Be prepared for hot weather
Bright, hot summer days are what many of us look forward to for the rest of the year – especially in England!
However, while we’re enjoying the balmy days of summer, we should not forget that the temperature can get too high, that it can become uncomfortably hot, and for some, it can become dangerously hot.
The evidence about the risks to health from heatwaves is extensive and consistent from around the world. Excessive exposure to high temperatures can kill.
Those that are most at risk due to hot weather include:
- older people, especially those over 75
- babies and young children
- people with a serious chronic condition, especially heart or breathing problems
- people with mobility problems, for example people with Parkinson’s disease or who have had a stroke
- people with serious mental health problems
- people on certain medications, including those that affect sweating and temperature control
- people who misuse alcohol or drugs
- people who are physically active, for example labourers or those doing sports
Stay out of the heat
- Keep out of the sun between 11.00am and 3.00pm.
- If you have to go out in the heat, walk in the shade, apply sunscreen and wear a hat and light scarf.
- Avoid extreme physical exertion.
- Wear light, loose-fitting cotton clothes.
Cool yourself down
- Have plenty of cold drinks, and avoid excess alcohol, caffeine and hot drinks.
- Eat cold foods, particularly salads and fruit with a high water content.
- Take a cool shower, bath or body wash.
- Sprinkle water over the skin or clothing, or keep a damp cloth on the back of your neck.
Keep your environment cool
Keeping your living space cool is especially important for infants, the elderly or those with chronic health conditions or who can’t look after themselves.
- Place a thermometer in your main living room and bedroom to keep a check on the temperature.
- Keep windows that are exposed to the sun closed during the day, and open windows at night when the temperature has dropped.
- Close curtains that receive morning or afternoon sun. However, care should be taken with metal blinds and dark curtains, as these can absorb heat – consider replacing or putting reflective material in-between them and the window space.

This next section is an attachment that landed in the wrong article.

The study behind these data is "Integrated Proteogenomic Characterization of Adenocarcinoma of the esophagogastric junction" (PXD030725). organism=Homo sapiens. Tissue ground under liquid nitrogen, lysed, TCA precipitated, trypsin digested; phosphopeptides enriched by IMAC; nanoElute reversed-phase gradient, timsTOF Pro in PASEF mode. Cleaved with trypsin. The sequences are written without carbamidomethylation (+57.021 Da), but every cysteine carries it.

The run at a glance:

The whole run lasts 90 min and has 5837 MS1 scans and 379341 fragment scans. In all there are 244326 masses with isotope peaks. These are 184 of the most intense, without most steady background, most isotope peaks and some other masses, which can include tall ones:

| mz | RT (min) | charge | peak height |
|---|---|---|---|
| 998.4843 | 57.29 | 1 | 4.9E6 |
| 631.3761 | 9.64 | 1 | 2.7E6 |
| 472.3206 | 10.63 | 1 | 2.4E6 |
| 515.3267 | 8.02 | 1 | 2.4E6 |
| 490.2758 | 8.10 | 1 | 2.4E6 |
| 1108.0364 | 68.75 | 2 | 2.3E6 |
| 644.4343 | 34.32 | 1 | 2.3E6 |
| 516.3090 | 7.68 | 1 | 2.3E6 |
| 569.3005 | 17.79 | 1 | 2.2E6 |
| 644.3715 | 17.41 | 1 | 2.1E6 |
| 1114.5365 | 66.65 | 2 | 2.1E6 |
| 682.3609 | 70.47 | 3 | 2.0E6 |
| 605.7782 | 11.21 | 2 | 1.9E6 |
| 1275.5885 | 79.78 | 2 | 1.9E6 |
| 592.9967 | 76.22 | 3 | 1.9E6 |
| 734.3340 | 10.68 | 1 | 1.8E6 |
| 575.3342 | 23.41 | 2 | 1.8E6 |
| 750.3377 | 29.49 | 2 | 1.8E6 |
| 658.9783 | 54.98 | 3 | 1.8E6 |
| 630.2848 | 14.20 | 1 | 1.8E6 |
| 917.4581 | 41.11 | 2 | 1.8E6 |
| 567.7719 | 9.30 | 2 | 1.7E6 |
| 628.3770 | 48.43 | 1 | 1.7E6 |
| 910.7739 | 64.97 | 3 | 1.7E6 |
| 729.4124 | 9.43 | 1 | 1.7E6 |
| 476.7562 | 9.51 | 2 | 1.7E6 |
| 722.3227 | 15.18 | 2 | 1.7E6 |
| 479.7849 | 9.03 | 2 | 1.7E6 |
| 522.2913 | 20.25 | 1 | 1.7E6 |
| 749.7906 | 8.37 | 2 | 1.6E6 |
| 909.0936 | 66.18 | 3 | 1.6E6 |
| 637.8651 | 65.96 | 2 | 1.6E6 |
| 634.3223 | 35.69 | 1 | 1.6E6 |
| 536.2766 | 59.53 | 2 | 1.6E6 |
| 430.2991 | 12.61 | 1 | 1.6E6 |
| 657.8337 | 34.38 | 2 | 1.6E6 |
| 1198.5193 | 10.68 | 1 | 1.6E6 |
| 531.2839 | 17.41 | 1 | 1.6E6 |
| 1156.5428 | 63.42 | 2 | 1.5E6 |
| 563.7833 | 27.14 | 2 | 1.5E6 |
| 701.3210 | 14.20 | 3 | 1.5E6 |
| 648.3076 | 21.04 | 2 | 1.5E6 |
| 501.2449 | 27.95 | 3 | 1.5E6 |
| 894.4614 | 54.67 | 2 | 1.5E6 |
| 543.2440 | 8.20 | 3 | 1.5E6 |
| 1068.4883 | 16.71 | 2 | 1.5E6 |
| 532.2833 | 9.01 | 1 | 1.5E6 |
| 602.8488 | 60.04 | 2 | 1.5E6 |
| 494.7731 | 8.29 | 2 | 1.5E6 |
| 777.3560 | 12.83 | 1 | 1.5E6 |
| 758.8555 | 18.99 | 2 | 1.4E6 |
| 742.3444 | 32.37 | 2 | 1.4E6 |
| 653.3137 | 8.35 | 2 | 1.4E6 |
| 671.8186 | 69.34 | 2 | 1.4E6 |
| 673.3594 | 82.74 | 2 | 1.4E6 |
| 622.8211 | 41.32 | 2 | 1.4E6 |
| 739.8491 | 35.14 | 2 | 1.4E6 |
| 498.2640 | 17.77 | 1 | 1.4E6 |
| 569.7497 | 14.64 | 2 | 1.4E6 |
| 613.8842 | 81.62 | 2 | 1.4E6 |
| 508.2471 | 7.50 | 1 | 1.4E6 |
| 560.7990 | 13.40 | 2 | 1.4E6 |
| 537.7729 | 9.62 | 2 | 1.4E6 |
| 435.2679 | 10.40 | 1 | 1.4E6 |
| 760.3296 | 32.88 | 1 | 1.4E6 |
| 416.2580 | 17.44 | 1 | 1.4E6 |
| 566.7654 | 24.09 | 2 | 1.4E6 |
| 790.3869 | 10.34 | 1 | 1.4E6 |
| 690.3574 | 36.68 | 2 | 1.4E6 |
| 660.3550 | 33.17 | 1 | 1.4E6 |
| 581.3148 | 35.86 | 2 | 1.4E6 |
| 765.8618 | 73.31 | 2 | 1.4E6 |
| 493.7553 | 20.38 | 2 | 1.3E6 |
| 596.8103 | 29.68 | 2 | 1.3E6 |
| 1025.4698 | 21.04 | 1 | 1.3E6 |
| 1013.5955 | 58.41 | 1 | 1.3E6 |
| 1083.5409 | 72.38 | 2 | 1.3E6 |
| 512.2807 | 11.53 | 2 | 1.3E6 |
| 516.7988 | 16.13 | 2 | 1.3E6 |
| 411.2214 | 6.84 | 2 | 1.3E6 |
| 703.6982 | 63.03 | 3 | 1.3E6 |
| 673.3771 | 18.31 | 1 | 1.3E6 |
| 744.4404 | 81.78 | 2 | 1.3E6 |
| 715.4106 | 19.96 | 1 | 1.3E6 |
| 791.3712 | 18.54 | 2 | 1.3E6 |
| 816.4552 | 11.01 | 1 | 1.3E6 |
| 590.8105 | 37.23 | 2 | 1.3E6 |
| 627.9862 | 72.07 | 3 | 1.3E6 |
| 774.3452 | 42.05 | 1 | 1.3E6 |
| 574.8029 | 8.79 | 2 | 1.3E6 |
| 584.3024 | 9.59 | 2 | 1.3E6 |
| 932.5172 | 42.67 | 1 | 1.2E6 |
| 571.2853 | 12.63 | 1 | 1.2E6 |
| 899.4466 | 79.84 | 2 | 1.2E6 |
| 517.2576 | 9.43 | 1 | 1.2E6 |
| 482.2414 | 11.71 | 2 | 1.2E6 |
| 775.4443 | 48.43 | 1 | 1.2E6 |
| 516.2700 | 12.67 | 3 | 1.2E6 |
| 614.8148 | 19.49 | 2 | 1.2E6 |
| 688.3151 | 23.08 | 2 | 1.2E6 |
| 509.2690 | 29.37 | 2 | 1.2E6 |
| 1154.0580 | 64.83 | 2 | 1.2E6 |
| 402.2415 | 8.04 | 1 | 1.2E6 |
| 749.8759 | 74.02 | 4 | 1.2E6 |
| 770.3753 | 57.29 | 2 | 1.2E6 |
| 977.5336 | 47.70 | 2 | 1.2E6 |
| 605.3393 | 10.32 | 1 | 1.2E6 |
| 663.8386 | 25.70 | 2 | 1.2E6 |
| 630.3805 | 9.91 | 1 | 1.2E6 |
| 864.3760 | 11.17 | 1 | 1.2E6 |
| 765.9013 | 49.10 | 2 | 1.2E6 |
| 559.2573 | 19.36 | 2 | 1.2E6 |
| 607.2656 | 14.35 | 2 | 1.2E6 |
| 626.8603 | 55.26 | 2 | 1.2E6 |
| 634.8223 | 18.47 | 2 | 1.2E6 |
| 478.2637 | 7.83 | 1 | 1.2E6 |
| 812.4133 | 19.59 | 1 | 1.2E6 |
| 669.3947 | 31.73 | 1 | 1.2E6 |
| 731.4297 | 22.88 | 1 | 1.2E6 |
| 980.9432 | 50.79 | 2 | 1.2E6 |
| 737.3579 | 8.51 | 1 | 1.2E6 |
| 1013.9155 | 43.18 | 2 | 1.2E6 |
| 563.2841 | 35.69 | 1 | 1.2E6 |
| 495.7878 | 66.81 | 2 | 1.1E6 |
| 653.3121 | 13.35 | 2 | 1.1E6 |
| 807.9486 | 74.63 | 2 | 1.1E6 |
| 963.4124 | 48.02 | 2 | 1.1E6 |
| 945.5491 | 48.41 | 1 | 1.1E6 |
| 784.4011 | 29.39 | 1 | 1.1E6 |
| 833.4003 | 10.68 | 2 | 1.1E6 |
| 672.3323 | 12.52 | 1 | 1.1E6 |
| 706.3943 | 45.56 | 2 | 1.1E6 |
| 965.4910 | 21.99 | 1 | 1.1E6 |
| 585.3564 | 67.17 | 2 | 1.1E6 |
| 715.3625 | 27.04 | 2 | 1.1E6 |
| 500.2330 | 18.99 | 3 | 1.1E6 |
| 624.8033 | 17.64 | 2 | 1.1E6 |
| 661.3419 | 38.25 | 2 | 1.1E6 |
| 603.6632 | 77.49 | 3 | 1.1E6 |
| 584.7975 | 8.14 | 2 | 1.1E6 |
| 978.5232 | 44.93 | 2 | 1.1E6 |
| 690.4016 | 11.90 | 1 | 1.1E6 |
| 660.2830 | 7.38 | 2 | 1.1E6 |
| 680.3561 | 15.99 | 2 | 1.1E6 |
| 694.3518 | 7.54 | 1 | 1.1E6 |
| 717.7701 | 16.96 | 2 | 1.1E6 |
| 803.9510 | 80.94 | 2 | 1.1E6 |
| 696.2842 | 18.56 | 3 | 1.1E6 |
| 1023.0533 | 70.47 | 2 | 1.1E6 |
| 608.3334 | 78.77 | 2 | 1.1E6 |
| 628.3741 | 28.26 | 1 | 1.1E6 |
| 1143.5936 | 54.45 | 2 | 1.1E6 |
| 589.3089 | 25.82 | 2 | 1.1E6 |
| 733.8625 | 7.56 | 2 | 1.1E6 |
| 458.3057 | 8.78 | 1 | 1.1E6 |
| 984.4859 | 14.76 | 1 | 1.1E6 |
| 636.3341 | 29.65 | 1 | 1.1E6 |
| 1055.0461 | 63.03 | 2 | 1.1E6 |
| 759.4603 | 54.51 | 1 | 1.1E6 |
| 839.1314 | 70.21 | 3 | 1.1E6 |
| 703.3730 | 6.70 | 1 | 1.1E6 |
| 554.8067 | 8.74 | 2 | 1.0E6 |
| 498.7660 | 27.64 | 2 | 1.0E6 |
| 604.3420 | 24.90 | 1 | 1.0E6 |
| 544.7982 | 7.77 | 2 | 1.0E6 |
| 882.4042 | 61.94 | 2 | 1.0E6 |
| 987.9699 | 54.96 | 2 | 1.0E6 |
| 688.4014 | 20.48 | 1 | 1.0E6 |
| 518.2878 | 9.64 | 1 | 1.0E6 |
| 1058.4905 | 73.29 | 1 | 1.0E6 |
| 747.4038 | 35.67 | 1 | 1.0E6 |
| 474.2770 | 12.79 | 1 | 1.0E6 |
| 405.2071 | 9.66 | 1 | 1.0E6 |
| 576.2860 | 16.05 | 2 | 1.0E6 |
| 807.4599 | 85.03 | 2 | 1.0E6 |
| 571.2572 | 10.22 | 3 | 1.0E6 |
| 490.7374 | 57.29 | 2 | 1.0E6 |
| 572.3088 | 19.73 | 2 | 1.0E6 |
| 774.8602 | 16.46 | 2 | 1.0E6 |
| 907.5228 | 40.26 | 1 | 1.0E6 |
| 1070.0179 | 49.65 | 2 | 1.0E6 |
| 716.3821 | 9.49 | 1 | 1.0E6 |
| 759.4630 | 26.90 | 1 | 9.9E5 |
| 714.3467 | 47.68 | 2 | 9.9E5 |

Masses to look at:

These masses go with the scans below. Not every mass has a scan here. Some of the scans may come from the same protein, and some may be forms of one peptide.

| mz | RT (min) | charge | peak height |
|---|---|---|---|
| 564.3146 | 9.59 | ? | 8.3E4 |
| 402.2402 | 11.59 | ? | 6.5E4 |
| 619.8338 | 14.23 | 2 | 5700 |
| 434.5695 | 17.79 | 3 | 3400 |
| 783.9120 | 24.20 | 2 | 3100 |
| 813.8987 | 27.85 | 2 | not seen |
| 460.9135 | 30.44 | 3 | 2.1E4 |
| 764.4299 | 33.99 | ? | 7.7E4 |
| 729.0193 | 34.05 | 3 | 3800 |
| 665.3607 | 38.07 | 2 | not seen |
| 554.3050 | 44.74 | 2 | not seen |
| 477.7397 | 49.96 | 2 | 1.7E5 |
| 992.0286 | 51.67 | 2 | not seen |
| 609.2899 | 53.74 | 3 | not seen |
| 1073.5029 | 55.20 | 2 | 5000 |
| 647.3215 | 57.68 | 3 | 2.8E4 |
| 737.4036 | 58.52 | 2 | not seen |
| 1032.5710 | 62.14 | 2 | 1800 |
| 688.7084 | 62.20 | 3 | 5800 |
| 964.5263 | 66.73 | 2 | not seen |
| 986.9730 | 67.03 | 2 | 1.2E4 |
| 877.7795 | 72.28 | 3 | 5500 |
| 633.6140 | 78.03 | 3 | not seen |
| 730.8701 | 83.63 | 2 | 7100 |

- Turn off non-essential lights and electrical equipment – they generate heat.
- Keep indoor plants and bowls of water in the house as evaporation helps cool the air.
- If possible, move into a cooler room, especially for sleeping.
- Electric fans may provide some relief, if temperatures are below 35°C.
- Consider putting up external shading outside windows.
- Use pale, reflective external paints.
- Have your loft and cavity walls insulated – this keeps the heat in when it is cold and out when it is hot.
- Grow trees and leafy plants near windows to act as natural air-conditioners.
Look out for others
- Keep an eye on isolated, elderly, ill or very young people and make sure they are able to keep cool.
- Ensure that babies, children or elderly people are not left alone in stationary cars.
- Check on elderly or sick neighbours, family or friends every day during a heatwave.
- Be alert and call a doctor or social services if someone is unwell or further help is needed.
If you have a health problem
- Keep medicines below 25 °C or in the refrigerator (read the storage instructions on the packaging).
- Seek medical advice if you are suffering from a chronic medical condition or taking multiple medications.
If you or others feel unwell
- Try to get help if you feel dizzy, weak, anxious or have intense thirst and headache; move to a cool place as soon as possible and measure your body temperature.
- Drink some water or fruit juice to rehydrate.
- Rest immediately in a cool place if you have painful muscular spasms (particularly in the legs, arms or abdomen, in many cases after sustained exercise during very hot weather), and drink oral rehydration solutions containing electrolytes.
- Medical attention is needed if heat cramps last more than one hour.
- Consult your doctor if you feel unusual symptoms or if symptoms persist.
Information taken from Public Health England (PHE) Heatwave Plan for England